Every driver needs car insurance to cover medical costs and repair bills. Common forms of auto coverage are liability, collision, comprehensive and new car replacement coverage.
Certain coverages are required by state laws or financing/leasing contracts, while others are available as options. Examples of required and optional policies include roadside assistance, personal injury protection and uninsured/underinsured motorist coverage.
Liability insurance is an agreement that balances out the financial risks associated with owning and driving a car by spreading them across two parties: an insurer (insurer) and their insured (insured). They agree to pay a premium in return for coverage of accidents up to certain limits, with most states mandating at least a minimum bodily injury and property damage coverage minimums; other states also mandate property damage liability policies as well. Furthermore, many insurers provide uninsured/underinsured motorist coverage to assist if involved in an accident with another driver without sufficient coverage (such as uninsured/underinsured motorist coverage or lack thereof).
Some insurers also offer additional optional coverages, including gap insurance, rental reimbursement and accident forgiveness. Gap insurance covers the difference between market value of your vehicle and what is still owed on it; lenders often require this form of coverage for leased cars. Other possible optional policies may include personal injury protection, mechanical breakdown insurance or new car replacement coverages.
Collision coverage will pay to repair or replace your vehicle if it’s involved in an accident – regardless of who was at fault – regardless of who caused it. In addition, this type of insurance also protects against unexpected incidents like when a tree falls during a storm and damages it. Collision policies usually come with a deductible amount which must be met before your insurer will begin paying out claims.
Collision coverage generally does not cover medical or funeral costs for you or your passengers (these costs are covered by comprehensive insurance), or damage caused by driving under the influence of drugs, alcohol, or engaging in illegal activities such as drug dealing. Most people who purchase collision coverage add rental reimbursement coverage which helps cover rental car costs while their own car is repaired – making adding it mandatory if leasing or financing your vehicle.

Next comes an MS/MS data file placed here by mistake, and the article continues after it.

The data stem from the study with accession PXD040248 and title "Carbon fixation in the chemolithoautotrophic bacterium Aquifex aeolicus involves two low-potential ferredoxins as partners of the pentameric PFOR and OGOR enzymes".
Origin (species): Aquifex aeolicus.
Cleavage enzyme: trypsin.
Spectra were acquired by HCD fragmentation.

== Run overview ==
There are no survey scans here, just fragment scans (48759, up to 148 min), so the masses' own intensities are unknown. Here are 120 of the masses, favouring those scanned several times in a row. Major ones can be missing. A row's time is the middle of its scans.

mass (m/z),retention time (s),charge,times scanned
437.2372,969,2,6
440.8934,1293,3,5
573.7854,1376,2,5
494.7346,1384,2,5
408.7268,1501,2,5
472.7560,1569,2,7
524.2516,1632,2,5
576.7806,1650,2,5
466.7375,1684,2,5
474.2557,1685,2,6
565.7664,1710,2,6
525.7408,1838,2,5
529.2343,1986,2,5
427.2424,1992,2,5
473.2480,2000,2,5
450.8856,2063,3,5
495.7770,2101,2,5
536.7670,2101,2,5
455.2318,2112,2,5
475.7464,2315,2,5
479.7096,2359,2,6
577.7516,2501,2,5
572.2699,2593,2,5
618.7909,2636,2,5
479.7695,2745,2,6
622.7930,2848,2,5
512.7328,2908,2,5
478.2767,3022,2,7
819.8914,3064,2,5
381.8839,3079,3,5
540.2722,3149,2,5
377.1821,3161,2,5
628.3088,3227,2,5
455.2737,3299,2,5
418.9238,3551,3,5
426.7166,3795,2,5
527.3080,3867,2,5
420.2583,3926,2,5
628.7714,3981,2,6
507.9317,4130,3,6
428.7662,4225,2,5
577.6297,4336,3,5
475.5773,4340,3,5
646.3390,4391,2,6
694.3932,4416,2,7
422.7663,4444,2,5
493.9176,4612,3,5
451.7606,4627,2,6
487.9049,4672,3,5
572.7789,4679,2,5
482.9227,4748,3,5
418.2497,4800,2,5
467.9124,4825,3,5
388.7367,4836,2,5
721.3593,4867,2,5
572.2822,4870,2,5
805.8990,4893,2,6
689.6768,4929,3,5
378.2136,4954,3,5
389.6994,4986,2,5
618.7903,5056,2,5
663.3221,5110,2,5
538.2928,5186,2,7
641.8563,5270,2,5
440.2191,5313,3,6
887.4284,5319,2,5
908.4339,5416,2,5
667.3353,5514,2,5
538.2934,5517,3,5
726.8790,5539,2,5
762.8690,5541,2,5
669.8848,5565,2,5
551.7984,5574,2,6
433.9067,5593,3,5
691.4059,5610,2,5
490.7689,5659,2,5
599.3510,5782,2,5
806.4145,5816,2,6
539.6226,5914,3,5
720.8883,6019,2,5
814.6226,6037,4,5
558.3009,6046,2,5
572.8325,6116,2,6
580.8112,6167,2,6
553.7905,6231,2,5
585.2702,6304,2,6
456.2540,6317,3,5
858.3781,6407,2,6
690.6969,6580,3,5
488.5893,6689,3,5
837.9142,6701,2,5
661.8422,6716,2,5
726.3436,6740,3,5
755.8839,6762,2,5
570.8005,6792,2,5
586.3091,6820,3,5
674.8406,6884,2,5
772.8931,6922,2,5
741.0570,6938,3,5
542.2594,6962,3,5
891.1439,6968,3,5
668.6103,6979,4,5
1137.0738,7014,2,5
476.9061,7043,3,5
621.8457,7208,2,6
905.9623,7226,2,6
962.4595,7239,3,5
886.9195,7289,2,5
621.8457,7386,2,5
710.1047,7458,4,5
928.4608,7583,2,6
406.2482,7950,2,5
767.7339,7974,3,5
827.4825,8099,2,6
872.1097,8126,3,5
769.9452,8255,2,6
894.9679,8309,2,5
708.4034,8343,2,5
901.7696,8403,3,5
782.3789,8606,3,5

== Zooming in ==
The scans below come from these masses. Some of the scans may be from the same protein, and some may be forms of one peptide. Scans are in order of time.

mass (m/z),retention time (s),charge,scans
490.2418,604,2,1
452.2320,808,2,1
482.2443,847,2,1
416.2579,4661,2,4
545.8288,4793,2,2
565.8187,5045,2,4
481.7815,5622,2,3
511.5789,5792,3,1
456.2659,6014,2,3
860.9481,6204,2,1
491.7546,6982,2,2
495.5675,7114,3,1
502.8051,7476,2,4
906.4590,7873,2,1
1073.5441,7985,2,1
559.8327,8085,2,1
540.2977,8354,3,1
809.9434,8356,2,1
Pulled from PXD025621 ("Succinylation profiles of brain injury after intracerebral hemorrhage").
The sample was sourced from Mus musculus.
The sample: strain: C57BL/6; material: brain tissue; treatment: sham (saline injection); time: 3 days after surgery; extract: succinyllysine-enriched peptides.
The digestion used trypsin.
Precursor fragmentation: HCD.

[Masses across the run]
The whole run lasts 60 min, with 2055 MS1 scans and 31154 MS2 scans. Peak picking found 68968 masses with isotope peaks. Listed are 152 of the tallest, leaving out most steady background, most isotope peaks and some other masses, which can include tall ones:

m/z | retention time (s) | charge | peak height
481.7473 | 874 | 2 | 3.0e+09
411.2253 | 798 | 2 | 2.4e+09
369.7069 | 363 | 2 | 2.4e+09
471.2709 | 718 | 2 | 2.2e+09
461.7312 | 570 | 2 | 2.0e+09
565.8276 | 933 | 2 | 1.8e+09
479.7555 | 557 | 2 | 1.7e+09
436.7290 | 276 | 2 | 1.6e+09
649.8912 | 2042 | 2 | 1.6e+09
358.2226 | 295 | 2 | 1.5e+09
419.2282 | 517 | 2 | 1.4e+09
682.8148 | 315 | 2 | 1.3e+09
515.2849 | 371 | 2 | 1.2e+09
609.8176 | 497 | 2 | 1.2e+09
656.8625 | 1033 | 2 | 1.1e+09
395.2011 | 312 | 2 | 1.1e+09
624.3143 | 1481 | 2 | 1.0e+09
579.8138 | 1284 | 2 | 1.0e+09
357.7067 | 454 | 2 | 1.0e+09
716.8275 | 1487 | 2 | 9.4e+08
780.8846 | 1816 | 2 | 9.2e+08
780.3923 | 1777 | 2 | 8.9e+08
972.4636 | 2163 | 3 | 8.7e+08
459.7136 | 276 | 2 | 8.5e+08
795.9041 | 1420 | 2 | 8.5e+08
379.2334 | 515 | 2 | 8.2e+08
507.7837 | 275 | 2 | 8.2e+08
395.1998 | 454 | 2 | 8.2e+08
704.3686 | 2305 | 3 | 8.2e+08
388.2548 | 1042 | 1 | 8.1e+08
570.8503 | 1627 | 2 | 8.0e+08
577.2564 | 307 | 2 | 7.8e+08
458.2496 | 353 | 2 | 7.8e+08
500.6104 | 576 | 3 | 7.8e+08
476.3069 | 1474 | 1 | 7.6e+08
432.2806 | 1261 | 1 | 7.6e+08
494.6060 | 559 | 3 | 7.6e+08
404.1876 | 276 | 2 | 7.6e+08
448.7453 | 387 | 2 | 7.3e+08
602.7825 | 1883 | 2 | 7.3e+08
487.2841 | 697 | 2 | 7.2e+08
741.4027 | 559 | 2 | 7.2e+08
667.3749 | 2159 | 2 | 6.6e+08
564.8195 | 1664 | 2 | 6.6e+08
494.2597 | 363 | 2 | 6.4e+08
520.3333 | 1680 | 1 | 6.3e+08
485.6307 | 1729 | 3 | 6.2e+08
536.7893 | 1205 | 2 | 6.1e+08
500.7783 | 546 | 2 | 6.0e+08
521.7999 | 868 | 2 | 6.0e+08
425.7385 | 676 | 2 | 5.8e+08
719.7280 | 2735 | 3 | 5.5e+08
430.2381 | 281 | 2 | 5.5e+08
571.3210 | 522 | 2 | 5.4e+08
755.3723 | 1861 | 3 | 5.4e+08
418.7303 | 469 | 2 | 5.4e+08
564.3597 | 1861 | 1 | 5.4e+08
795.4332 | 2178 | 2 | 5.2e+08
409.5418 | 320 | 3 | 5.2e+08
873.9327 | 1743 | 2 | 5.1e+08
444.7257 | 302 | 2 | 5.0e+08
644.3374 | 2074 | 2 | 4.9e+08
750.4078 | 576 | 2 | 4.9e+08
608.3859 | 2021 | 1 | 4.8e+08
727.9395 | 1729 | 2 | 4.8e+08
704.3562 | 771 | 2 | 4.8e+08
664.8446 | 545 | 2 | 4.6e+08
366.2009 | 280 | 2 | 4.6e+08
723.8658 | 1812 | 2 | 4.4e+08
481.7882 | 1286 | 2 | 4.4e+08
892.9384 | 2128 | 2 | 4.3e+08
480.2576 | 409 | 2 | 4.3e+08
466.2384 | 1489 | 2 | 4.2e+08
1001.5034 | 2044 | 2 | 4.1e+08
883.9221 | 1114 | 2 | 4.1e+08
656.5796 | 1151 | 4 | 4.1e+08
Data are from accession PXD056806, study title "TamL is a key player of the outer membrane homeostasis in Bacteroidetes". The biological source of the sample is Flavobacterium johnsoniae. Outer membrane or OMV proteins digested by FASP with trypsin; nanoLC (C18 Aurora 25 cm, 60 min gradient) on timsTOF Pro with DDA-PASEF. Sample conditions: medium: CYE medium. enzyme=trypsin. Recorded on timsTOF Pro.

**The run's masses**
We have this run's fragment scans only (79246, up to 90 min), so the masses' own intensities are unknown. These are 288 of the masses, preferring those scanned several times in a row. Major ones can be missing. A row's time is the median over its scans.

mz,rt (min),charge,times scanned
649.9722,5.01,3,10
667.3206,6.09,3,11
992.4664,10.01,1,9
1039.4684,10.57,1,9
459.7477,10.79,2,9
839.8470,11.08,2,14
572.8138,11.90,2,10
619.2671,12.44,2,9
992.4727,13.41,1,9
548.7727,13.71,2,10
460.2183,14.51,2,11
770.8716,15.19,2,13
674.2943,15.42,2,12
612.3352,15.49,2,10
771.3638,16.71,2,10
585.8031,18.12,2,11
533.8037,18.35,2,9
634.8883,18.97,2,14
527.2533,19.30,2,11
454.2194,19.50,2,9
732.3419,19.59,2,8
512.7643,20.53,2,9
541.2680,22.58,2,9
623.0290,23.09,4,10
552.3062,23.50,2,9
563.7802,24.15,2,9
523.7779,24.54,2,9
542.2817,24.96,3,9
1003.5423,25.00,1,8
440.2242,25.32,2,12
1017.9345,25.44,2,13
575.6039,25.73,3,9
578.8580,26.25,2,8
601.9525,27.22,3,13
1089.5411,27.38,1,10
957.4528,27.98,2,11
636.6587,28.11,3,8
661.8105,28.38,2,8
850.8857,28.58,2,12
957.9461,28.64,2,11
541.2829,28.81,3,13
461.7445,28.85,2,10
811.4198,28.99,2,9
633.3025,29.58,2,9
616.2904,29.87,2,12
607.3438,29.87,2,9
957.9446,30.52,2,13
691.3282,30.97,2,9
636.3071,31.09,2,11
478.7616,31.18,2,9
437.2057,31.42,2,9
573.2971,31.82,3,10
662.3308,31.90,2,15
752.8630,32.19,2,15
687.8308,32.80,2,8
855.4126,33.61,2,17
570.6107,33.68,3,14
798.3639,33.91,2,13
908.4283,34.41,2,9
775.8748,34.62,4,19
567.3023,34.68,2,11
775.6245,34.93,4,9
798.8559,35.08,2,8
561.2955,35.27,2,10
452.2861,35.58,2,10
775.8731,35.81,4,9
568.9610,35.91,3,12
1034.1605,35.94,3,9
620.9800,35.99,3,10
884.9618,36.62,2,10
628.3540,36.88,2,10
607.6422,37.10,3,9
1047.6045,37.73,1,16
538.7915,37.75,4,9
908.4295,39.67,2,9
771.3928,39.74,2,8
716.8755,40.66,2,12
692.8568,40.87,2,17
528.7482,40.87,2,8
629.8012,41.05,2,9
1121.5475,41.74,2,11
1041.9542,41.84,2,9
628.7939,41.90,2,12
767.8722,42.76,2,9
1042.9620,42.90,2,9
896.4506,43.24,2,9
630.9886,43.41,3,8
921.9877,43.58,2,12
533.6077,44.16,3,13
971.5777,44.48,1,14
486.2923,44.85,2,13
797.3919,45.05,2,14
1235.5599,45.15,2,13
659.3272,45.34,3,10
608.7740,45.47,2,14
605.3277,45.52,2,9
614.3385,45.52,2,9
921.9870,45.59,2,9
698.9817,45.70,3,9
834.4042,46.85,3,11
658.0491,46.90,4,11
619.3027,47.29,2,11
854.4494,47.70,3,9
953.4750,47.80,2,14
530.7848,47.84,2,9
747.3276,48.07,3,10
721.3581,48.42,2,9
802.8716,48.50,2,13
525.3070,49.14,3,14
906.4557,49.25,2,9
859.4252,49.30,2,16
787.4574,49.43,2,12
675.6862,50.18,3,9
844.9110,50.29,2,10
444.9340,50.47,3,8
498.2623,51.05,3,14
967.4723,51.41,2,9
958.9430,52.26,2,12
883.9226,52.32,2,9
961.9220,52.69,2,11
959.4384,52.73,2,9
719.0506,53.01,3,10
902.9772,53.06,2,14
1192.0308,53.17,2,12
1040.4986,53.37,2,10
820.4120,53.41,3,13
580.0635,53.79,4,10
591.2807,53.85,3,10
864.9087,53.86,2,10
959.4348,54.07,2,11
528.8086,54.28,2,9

Comprehensive car insurance (sometimes referred to as other than collision coverage) covers damages to your vehicle resulting from events other than traffic collisions, such as hail storms, falling tree branches, vandalism or theft. Comprehensive and collision policies often come together into a package policy known as full coverage – many lenders require both coverages as part of any loan agreement.
Comprehensive auto insurance should be an investment worth making unless you plan on paying cash for your car and are comfortable taking on financial risks associated with repairs. A typical comprehensive claim pays up to the actual cash value minus your chosen deductible; some insurers may set specific limits on parts of your vehicle’s total value; it is wise to read your policy and discuss them with an agent or broker to understand all available options and decide the right plan for you.
Auto Repair Insurance
Car insurance is a contract between you, as an insured party, and an insurer in which they promise to reimburse any covered losses that meet certain criteria, in exchange for paying an annual premium. Each policy offers unique limits, deductibles and terms which should be taken into consideration before purchasing one.
Certain coverages are required in some states, such as liability and collision coverages; however, medical payments and uninsured/underinsured motorist coverages are typically optional in most states.
Some insurance providers provide auto repair insurance as an add-on to standard car policies. Similar to extended warranties or service plans offered by dealers and manufacturers, auto repair insurance covers mechanical problems after the new-car warranty has expired. USAA is one provider who provides this add-on – though eligibility requirements may restrict who can purchase it due to low rates – giving drivers peace of mind that repairs will be covered if anything breaks down on the roadside. Other providers may also offer this coverage.